Writing in the Nature Communications journal, the research team have identified a protein called TRPM5 that is activated by stevia.
This protein plays a role in taste perception as well as in the release of the hormone insulin after eating.
“TRPM5 is first and foremost essential for the taste perception of sweet, bitter, and umami on the tongue,” explained Dr Koenraad Philippaert from the University of Leuven in Belgium.
“The taste sensation is made even stronger by the stevia component steviol, which stimulates TRPM5.”
Steviol’s effectiveness in controlling blood sugar levels has raised the possibility of the sugar alternative itself forming a new treatment to control or possibly prevent diabetes.
Stevia extracts have been shown to possess insulin stimulating properties as well as anti-hyperglycaemic effects in type 2 diabetic animal models.
However, insights into the mechanisms of action of the stevia extract and its glycosides are currently lacking.
Industry use of stevia
Nevertheless, its 2011 approval in the European Union as a sweetening food additive has made it a first-choice candidate in the plans of food makers looking to reformulate their products in order to reduce sugar content.
Its adoption in drinks such as Coca-Cola Life and Pepsi True has propelled stevia further into the limelight although Coca-Cola recently announced its product was to be withdrawn from UK markets from June.
Stevia has had a mixed reaction from consumers, who’ve found its taste to be an acquired one.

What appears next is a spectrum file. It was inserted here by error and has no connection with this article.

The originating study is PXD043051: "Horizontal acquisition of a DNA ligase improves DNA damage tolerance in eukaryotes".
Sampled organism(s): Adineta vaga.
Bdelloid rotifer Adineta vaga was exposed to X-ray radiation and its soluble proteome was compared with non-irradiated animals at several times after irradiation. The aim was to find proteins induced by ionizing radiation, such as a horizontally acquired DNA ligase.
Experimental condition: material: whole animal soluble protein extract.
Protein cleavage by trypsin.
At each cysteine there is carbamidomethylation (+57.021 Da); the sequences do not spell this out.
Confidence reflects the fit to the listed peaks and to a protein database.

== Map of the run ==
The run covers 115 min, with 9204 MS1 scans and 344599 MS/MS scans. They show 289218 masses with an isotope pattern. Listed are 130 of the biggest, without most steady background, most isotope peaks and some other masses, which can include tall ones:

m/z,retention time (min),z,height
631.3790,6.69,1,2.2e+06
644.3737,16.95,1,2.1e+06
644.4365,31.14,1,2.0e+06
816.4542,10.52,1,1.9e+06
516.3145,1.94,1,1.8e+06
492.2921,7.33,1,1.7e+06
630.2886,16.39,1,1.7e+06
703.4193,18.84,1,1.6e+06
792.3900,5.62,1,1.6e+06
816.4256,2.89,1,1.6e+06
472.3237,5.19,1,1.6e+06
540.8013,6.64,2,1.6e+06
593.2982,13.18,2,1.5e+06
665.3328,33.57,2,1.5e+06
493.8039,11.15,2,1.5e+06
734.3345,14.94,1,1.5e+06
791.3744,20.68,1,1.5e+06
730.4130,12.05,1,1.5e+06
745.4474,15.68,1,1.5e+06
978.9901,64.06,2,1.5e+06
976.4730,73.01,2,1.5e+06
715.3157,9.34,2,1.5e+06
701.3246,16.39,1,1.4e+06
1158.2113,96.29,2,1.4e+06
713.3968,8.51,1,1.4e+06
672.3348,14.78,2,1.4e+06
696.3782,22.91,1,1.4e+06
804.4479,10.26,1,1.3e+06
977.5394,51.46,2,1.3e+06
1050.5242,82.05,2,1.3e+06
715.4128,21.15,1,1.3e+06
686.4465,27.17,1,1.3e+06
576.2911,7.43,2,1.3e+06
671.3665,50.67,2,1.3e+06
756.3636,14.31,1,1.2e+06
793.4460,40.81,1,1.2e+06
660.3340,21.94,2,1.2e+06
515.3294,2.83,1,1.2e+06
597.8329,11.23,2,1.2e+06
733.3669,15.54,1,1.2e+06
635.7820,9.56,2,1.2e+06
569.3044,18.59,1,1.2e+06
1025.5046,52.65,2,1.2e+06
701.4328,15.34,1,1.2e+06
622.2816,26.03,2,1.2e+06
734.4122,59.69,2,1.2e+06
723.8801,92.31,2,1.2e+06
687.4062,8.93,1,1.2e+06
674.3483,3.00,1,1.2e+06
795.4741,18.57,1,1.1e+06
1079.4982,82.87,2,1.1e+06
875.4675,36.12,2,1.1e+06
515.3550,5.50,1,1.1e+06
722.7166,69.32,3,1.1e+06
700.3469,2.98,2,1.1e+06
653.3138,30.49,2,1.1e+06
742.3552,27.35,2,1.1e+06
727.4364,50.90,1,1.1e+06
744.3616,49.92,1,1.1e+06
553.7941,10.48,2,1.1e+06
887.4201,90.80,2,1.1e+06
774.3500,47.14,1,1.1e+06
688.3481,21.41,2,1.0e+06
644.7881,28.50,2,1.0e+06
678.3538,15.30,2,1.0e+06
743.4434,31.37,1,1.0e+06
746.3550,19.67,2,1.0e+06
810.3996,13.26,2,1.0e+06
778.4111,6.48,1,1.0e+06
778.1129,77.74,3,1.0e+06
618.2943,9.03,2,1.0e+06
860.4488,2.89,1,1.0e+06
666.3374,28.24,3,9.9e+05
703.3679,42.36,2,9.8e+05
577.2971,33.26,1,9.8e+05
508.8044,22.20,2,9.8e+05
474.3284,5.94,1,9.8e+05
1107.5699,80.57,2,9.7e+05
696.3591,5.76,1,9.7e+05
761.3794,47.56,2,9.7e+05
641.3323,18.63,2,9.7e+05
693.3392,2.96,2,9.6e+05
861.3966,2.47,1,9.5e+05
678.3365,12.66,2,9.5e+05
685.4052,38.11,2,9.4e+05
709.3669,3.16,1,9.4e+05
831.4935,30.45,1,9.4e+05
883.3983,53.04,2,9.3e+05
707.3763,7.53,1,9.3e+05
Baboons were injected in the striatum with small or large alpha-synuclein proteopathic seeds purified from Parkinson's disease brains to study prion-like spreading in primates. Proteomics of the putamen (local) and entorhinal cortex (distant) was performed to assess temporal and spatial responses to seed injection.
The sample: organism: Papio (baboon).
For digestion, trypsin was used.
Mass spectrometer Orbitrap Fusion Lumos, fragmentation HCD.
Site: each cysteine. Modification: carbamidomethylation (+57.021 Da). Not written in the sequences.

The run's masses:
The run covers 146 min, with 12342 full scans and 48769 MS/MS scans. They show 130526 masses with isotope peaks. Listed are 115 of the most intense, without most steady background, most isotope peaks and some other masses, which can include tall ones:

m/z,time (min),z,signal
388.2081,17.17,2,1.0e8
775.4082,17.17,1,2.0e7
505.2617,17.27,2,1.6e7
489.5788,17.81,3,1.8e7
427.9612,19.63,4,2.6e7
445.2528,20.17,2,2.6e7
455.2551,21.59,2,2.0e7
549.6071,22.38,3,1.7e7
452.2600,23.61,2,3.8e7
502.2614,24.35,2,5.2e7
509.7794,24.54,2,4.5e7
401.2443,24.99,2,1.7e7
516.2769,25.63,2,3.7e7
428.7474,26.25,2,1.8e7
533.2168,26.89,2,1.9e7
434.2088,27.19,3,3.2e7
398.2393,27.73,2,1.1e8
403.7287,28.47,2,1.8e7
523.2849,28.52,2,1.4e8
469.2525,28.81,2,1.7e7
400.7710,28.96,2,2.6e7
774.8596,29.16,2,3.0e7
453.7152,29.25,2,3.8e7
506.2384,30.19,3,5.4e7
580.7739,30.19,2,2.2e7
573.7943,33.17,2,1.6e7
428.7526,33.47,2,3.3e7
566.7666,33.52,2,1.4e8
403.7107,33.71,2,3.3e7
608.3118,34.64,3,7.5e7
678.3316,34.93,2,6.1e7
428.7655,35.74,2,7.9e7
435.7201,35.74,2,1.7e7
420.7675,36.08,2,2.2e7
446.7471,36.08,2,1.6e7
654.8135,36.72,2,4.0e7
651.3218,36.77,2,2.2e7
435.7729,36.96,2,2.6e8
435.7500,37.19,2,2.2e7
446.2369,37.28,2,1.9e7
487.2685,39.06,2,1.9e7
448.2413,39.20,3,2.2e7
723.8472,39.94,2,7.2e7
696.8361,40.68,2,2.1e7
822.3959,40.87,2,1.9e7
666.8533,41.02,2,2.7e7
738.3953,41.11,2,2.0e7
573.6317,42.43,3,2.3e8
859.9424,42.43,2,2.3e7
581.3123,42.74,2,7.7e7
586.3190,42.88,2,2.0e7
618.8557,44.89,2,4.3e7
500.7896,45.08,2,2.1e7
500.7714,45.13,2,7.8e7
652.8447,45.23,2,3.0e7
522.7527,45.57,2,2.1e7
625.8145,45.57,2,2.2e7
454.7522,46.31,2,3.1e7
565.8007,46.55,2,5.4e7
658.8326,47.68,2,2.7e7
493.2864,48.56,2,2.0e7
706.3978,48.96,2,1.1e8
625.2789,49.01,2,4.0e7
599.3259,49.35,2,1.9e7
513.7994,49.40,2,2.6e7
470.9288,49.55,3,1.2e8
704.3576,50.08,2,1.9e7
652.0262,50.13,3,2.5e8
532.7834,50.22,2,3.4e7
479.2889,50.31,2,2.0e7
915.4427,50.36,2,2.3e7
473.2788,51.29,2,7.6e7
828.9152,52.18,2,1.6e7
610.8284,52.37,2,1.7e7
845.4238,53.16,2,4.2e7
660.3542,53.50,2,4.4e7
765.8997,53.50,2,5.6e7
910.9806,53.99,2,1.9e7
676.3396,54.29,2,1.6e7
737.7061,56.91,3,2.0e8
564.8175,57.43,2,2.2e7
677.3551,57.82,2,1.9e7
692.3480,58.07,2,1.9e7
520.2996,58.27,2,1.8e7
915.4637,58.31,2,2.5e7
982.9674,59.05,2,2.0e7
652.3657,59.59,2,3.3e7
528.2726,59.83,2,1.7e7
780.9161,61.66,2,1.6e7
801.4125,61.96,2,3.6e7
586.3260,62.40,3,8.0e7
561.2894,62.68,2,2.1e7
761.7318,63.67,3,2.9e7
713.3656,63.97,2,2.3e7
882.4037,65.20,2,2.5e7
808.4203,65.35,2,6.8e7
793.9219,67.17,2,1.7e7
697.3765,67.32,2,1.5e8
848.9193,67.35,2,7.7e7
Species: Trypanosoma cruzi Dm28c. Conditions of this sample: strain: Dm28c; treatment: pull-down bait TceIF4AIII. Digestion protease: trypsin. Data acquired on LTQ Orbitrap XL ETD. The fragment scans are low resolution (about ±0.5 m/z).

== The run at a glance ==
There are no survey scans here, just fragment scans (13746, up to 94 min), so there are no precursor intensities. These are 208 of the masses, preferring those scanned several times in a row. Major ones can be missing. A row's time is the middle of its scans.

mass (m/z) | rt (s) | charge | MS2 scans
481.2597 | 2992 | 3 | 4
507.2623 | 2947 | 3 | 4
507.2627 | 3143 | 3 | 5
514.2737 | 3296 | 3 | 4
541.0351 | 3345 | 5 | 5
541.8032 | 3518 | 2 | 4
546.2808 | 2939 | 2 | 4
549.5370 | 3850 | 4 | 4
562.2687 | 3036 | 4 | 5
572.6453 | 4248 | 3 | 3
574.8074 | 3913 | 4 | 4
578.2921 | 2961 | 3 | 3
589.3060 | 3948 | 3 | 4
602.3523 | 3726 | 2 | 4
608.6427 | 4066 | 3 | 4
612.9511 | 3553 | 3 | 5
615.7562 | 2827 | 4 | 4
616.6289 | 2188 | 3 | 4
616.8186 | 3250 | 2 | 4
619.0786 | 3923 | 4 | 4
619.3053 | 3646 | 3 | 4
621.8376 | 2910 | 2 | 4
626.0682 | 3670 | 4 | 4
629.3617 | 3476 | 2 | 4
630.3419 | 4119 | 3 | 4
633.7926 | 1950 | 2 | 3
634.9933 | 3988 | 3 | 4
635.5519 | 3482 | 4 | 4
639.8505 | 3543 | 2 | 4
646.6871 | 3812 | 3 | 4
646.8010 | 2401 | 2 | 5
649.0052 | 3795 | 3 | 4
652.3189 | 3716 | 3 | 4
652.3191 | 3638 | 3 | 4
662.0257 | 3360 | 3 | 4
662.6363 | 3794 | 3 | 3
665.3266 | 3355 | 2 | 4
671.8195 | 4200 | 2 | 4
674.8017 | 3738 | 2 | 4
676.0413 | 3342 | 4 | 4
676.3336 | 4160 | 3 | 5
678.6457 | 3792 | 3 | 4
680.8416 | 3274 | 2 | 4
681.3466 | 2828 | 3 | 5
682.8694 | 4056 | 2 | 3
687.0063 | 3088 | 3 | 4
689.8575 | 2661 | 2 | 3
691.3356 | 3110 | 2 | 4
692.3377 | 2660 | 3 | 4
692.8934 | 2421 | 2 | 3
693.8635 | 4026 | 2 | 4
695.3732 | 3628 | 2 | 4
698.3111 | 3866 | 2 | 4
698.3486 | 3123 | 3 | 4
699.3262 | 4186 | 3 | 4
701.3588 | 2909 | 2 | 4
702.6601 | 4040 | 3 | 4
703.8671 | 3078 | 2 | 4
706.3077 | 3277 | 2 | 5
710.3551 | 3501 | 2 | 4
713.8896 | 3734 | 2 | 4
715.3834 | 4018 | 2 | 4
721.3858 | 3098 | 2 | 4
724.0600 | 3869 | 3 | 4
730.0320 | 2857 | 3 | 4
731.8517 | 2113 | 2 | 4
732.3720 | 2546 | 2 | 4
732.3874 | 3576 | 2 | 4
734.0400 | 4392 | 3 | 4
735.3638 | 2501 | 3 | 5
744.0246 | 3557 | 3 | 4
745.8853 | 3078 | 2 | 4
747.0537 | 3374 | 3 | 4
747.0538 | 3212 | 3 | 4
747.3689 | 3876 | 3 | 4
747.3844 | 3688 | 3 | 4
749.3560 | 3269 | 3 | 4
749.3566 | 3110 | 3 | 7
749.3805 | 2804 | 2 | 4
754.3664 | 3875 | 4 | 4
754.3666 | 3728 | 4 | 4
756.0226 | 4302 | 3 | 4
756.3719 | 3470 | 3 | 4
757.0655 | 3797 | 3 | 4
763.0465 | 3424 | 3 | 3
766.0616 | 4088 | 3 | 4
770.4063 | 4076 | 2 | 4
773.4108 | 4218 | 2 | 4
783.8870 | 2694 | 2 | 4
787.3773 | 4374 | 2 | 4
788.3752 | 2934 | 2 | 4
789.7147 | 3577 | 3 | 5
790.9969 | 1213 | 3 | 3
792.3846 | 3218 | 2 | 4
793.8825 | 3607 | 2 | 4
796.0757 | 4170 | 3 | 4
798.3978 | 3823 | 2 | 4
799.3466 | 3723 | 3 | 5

Chemical substances found in the plant mingle with sweet and bitter taste receptors, leading to its familiar bitter aftertaste.
Companies working with stevia have seen fit to blend it with natural dietary fibres as the carrier to mimic the bulking properties of sugar whilst masking stevia’s taste.
In a collaboration that involved a team from the University of Oxford, cell cultures were used to first confirm that stevia homed in on the TRPM5 protein - a calcium-activated channel that are also found in pancreatic β-cells.
Next, the team used wild-type mice and mice that lack the TRPM5 (Trpm5–/– mice) protein.
Here, the animals were fed a high fat diet and given free access to drinking water containing a stevioside solution (25 mg stevioside per kg in a 0.1% solution in water).
The team found that the mice did not develop type 2 diabetes. This was in contrast to mice that lacked the TRPM5 protein.
“If mice consume a high-fat diet for a long period of time they eventually develop diabetes,” said fellow study author Dr Rudi Vennekens, also from the University of Leuven.
“But this is less the case for mice that also receive a daily dose of stevioside: they are protected against diabetes.
“Stevia did not have this protective effect on mice without TRPM5. This indicates that the protection against abnormally high blood sugar levels and diabetes is due to the stimulation of TRPM5 with stevia components.”
Stevia: diabetes treatment?
When asked about its potential as a diabetic treatment, Dr Philippaert said that there was still much work to be done.
“We must not get ahead of ourselves. This is fundamental research,” he said. “For one thing, the dosages that the mice received are much higher than the amount of stevioside found in beverages and other products for human consumption.”
“Further research is necessary in order to show if our findings readily apply to humans. All this means that new treatments for diabetes will not be for the very near future.”
Source: Nature Communications
Published online ahead of print: doi:10.1038/ncomms14733
“Steviol glycosides enhance pancreatic beta-cell function and taste sensation by potentiation of TRPM5 channel activity.”
Authors: Rudi Vennekens, Koenraad Philippaert et al